This can be a sensitive subject for many seniors, who were likely raised being exposed to enormous amounts of anti-cannabis propaganda. Below are tips for approaching the subject with seniors:
- Provide information about how cannabis prohibition began (racist origins).
- Share senior citizen usage and support polling data with them.
- Show them peer-reviewed studies dealing with the medical benefits of cannabis.
- Anticipate any common arguments or concerns about cannabis and be prepared.
- Encourage them to talk to other seniors about it, because chances are they already know someone that uses cannabis.
Do not be overbearing when it comes to cannabis.
Having a scholarly discussion with a senior citizen is one thing, badgering them is another and will likely turn them off to cannabis.
Always be open with them and offer to answer any questions they may have and offer to provide them with learning materials.
– This article was originally posted at Green Flower
CannabisNewsWire (CNW) is an information service that provides (1) access to our news aggregation and syndication servers, (2) CannabisNewsBreaks that summarize corporate news and information, (3) enhanced press release services, (4) social media distribution and optimization services, and (5) a full array of corporate communication solutions. As a multifaceted financial news and content distribution company with an extensive team of contributing journalists and writers, CNW is uniquely positioned to best serve private and public companies that desire to reach a wide audience of investors, consumers, journalists and the general public. CNW has an ever-growing distribution network of more than 5,000 key syndication outlets across the country. By cutting through the overload of information in today’s market, CNW brings its clients unparalleled visibility, recognition and brand awareness. CNW is where news, content and information converge.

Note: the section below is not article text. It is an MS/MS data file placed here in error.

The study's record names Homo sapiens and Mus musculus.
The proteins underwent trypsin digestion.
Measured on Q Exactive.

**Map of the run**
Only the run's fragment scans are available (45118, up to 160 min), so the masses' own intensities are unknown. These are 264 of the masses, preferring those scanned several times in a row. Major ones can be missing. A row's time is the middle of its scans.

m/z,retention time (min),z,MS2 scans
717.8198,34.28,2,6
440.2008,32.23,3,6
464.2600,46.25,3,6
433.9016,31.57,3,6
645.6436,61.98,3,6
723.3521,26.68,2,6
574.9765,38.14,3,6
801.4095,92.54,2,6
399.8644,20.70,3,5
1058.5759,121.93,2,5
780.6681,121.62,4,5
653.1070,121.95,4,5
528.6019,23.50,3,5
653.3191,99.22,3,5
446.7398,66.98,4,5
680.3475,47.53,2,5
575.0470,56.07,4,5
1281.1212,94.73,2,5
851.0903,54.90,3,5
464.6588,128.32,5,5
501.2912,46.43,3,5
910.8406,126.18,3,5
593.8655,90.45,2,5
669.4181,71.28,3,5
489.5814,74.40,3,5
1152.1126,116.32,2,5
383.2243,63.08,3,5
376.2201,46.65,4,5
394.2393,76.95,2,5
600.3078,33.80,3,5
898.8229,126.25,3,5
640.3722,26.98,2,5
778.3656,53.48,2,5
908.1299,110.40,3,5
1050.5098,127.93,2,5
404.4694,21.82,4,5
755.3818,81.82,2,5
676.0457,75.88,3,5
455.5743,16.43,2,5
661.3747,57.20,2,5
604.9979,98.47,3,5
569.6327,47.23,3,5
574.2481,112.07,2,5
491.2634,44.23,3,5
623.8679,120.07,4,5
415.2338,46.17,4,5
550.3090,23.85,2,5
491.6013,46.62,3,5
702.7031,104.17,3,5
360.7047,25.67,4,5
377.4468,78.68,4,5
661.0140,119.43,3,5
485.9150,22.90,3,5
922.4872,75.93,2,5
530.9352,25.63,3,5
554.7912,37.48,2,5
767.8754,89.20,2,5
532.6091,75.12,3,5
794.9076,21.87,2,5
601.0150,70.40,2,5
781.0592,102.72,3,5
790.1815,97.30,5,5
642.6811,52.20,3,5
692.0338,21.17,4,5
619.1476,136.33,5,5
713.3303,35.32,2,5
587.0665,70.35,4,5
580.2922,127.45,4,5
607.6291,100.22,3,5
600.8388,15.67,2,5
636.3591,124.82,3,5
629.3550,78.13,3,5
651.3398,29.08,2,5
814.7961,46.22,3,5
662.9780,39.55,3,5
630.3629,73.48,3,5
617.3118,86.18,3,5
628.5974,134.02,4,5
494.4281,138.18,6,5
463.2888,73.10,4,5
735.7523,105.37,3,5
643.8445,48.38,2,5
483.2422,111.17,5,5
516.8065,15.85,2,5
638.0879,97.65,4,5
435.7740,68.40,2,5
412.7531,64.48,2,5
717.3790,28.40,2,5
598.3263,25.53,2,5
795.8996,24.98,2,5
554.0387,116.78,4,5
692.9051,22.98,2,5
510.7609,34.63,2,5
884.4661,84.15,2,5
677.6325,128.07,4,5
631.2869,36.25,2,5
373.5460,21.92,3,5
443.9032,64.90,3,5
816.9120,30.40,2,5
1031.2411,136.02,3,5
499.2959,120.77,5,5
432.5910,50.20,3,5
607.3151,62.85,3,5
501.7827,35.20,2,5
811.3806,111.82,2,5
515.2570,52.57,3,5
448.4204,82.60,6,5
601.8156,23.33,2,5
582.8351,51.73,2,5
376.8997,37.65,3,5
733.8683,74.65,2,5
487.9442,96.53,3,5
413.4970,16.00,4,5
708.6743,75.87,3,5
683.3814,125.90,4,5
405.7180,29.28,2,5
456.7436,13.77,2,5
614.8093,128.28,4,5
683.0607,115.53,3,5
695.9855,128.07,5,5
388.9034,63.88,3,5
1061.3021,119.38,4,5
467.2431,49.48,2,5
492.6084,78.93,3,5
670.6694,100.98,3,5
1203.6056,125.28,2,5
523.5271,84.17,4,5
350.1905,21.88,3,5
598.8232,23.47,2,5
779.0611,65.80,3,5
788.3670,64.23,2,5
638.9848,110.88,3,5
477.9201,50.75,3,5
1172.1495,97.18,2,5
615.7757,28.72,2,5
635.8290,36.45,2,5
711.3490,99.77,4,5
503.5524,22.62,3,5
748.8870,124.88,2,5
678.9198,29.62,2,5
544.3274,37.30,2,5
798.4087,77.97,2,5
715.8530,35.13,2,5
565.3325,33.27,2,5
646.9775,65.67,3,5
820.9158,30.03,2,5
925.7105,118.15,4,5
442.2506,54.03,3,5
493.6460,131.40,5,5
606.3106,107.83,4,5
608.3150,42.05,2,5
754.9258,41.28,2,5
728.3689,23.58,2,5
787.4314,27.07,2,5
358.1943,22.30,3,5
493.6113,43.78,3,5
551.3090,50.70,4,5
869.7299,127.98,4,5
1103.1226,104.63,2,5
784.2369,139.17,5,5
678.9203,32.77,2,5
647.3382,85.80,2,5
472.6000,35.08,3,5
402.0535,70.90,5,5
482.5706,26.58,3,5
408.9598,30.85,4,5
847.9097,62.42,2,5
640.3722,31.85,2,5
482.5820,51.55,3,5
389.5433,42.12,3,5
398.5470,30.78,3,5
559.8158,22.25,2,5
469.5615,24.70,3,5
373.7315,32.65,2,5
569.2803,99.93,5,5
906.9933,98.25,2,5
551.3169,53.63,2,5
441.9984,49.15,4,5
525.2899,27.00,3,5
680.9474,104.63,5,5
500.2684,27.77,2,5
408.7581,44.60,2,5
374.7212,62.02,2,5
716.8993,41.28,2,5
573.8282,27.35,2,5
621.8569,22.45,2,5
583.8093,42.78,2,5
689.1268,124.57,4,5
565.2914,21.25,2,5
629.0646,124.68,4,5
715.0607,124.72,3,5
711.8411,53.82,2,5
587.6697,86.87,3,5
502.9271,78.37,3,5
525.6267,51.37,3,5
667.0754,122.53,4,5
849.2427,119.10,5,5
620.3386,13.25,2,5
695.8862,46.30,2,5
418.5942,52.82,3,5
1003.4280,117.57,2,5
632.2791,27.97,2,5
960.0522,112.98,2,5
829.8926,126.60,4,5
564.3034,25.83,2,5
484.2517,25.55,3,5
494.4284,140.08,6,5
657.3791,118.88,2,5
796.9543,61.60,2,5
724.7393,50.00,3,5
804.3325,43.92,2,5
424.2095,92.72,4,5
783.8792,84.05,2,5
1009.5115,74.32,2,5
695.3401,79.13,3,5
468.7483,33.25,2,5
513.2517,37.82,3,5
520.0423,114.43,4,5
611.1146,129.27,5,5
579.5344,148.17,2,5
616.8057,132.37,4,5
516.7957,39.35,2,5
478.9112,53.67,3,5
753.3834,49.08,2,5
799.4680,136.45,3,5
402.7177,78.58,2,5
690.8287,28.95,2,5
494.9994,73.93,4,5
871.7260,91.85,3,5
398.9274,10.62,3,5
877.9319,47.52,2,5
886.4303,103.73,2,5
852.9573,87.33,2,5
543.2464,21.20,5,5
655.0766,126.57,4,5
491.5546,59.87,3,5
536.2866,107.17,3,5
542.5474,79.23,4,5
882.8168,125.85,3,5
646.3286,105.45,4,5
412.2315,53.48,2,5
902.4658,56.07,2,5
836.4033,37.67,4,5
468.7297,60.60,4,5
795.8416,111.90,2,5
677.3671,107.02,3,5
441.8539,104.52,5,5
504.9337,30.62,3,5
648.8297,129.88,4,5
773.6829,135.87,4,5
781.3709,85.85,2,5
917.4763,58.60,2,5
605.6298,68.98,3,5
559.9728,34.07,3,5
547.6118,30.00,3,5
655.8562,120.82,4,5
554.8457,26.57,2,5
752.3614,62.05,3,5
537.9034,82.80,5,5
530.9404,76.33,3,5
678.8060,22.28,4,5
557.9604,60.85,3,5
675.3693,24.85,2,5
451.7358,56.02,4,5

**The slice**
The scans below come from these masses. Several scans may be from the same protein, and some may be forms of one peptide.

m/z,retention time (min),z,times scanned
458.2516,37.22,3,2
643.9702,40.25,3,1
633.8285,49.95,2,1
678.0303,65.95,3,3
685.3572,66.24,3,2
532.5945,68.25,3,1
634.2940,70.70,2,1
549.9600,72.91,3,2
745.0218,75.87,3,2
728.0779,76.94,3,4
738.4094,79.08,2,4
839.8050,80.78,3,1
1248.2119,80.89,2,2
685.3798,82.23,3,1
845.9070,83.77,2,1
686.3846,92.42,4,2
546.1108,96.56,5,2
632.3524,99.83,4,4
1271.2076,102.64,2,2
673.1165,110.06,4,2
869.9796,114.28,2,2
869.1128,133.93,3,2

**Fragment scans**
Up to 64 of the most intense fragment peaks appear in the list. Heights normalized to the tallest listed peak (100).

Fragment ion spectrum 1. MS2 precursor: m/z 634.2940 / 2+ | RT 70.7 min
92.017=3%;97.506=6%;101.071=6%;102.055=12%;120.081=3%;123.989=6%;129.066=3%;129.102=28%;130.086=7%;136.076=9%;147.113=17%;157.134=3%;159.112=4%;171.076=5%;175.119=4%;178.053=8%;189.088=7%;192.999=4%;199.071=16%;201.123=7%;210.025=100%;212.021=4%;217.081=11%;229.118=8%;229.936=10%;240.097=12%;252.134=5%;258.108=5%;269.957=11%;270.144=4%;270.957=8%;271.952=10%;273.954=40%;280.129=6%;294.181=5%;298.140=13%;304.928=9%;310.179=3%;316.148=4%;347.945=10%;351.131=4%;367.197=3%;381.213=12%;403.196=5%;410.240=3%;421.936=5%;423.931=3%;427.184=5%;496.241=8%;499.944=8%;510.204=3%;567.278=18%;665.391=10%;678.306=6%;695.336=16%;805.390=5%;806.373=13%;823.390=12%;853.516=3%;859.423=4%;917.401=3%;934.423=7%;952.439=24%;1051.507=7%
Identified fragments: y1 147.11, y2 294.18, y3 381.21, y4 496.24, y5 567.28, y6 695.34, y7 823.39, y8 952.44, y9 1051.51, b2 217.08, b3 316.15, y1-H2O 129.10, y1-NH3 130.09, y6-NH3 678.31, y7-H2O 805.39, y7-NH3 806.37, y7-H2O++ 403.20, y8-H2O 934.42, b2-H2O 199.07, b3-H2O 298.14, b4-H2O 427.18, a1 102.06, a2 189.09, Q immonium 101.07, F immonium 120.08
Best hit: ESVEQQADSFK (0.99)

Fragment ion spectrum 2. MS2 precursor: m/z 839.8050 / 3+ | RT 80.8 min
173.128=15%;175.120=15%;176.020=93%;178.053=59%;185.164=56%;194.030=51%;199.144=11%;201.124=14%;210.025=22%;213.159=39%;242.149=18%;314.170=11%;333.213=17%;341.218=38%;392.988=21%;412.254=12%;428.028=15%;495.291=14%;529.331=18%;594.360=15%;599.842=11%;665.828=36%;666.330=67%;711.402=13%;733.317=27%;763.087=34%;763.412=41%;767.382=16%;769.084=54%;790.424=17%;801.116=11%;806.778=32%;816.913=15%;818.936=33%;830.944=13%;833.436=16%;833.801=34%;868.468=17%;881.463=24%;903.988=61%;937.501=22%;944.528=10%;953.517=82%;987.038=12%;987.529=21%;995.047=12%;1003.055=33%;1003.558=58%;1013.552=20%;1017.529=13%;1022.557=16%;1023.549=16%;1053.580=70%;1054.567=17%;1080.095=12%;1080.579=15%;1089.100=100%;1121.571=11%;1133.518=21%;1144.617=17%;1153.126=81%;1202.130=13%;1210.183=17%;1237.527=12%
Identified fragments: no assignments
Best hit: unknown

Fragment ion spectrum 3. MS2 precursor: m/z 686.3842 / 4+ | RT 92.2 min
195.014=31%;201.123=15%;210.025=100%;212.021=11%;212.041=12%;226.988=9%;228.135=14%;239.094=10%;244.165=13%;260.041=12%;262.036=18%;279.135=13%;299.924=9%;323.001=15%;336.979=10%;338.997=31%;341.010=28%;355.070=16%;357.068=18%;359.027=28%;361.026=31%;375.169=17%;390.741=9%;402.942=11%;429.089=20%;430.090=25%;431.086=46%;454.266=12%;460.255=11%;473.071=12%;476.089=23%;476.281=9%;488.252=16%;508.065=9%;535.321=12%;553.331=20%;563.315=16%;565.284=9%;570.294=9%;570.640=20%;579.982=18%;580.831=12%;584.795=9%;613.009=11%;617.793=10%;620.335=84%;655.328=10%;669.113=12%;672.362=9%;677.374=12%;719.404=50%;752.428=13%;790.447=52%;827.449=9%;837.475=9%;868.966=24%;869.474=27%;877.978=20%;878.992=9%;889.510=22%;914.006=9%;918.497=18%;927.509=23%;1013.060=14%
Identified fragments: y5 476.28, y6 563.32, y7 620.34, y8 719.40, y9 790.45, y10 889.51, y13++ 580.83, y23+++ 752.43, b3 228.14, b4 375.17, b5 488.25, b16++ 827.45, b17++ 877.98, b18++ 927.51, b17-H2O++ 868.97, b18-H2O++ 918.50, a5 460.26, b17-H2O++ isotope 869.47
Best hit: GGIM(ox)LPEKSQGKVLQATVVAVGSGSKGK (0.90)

To receive instant SMS alerts, text CANNABIS to 21000 (U.S. Mobile Phones Only)
For more information please visit https://www.cannabisnewswire.com
Do you have a questions or are you interested in working with CNW? Ask our Editor
This article contains Third-Party Content submitted by third parties, including articles submitted through the CNW Premium Partnership Program. All opinions, statements and representations expressed by such third parties are theirs alone and do not express or represent the views and opinions of CNW or its affiliates and owners. Content created by third parties is the sole responsibility of such third parties, and CNW does not endorse, guarantee or make representations concerning the accuracy and completeness of all third-party content. You acknowledge that by CNW providing you with this internet portal that makes accessible to you the ability to view third-party content through the CNW site, CNW does not undertake any obligation to you as a reader of such content or assume any liability relating to such third-party content. CNW expressly disclaims liability relating to such third-party content. CNW and its members, affiliates, successors, assigns, officers, directors, and partners assume no responsibility or liability that may arise from the third-party content, including, but not limited to, responsibility or liability for claims for defamation, libel, slander, infringement, invasion of privacy and publicity rights, fraud, or misrepresentation, or an private right of action under the federal securities laws of the United States or common law. Notwithstanding the foregoing, CNW reserves the right to remove third-party content at any time in its sole discretion.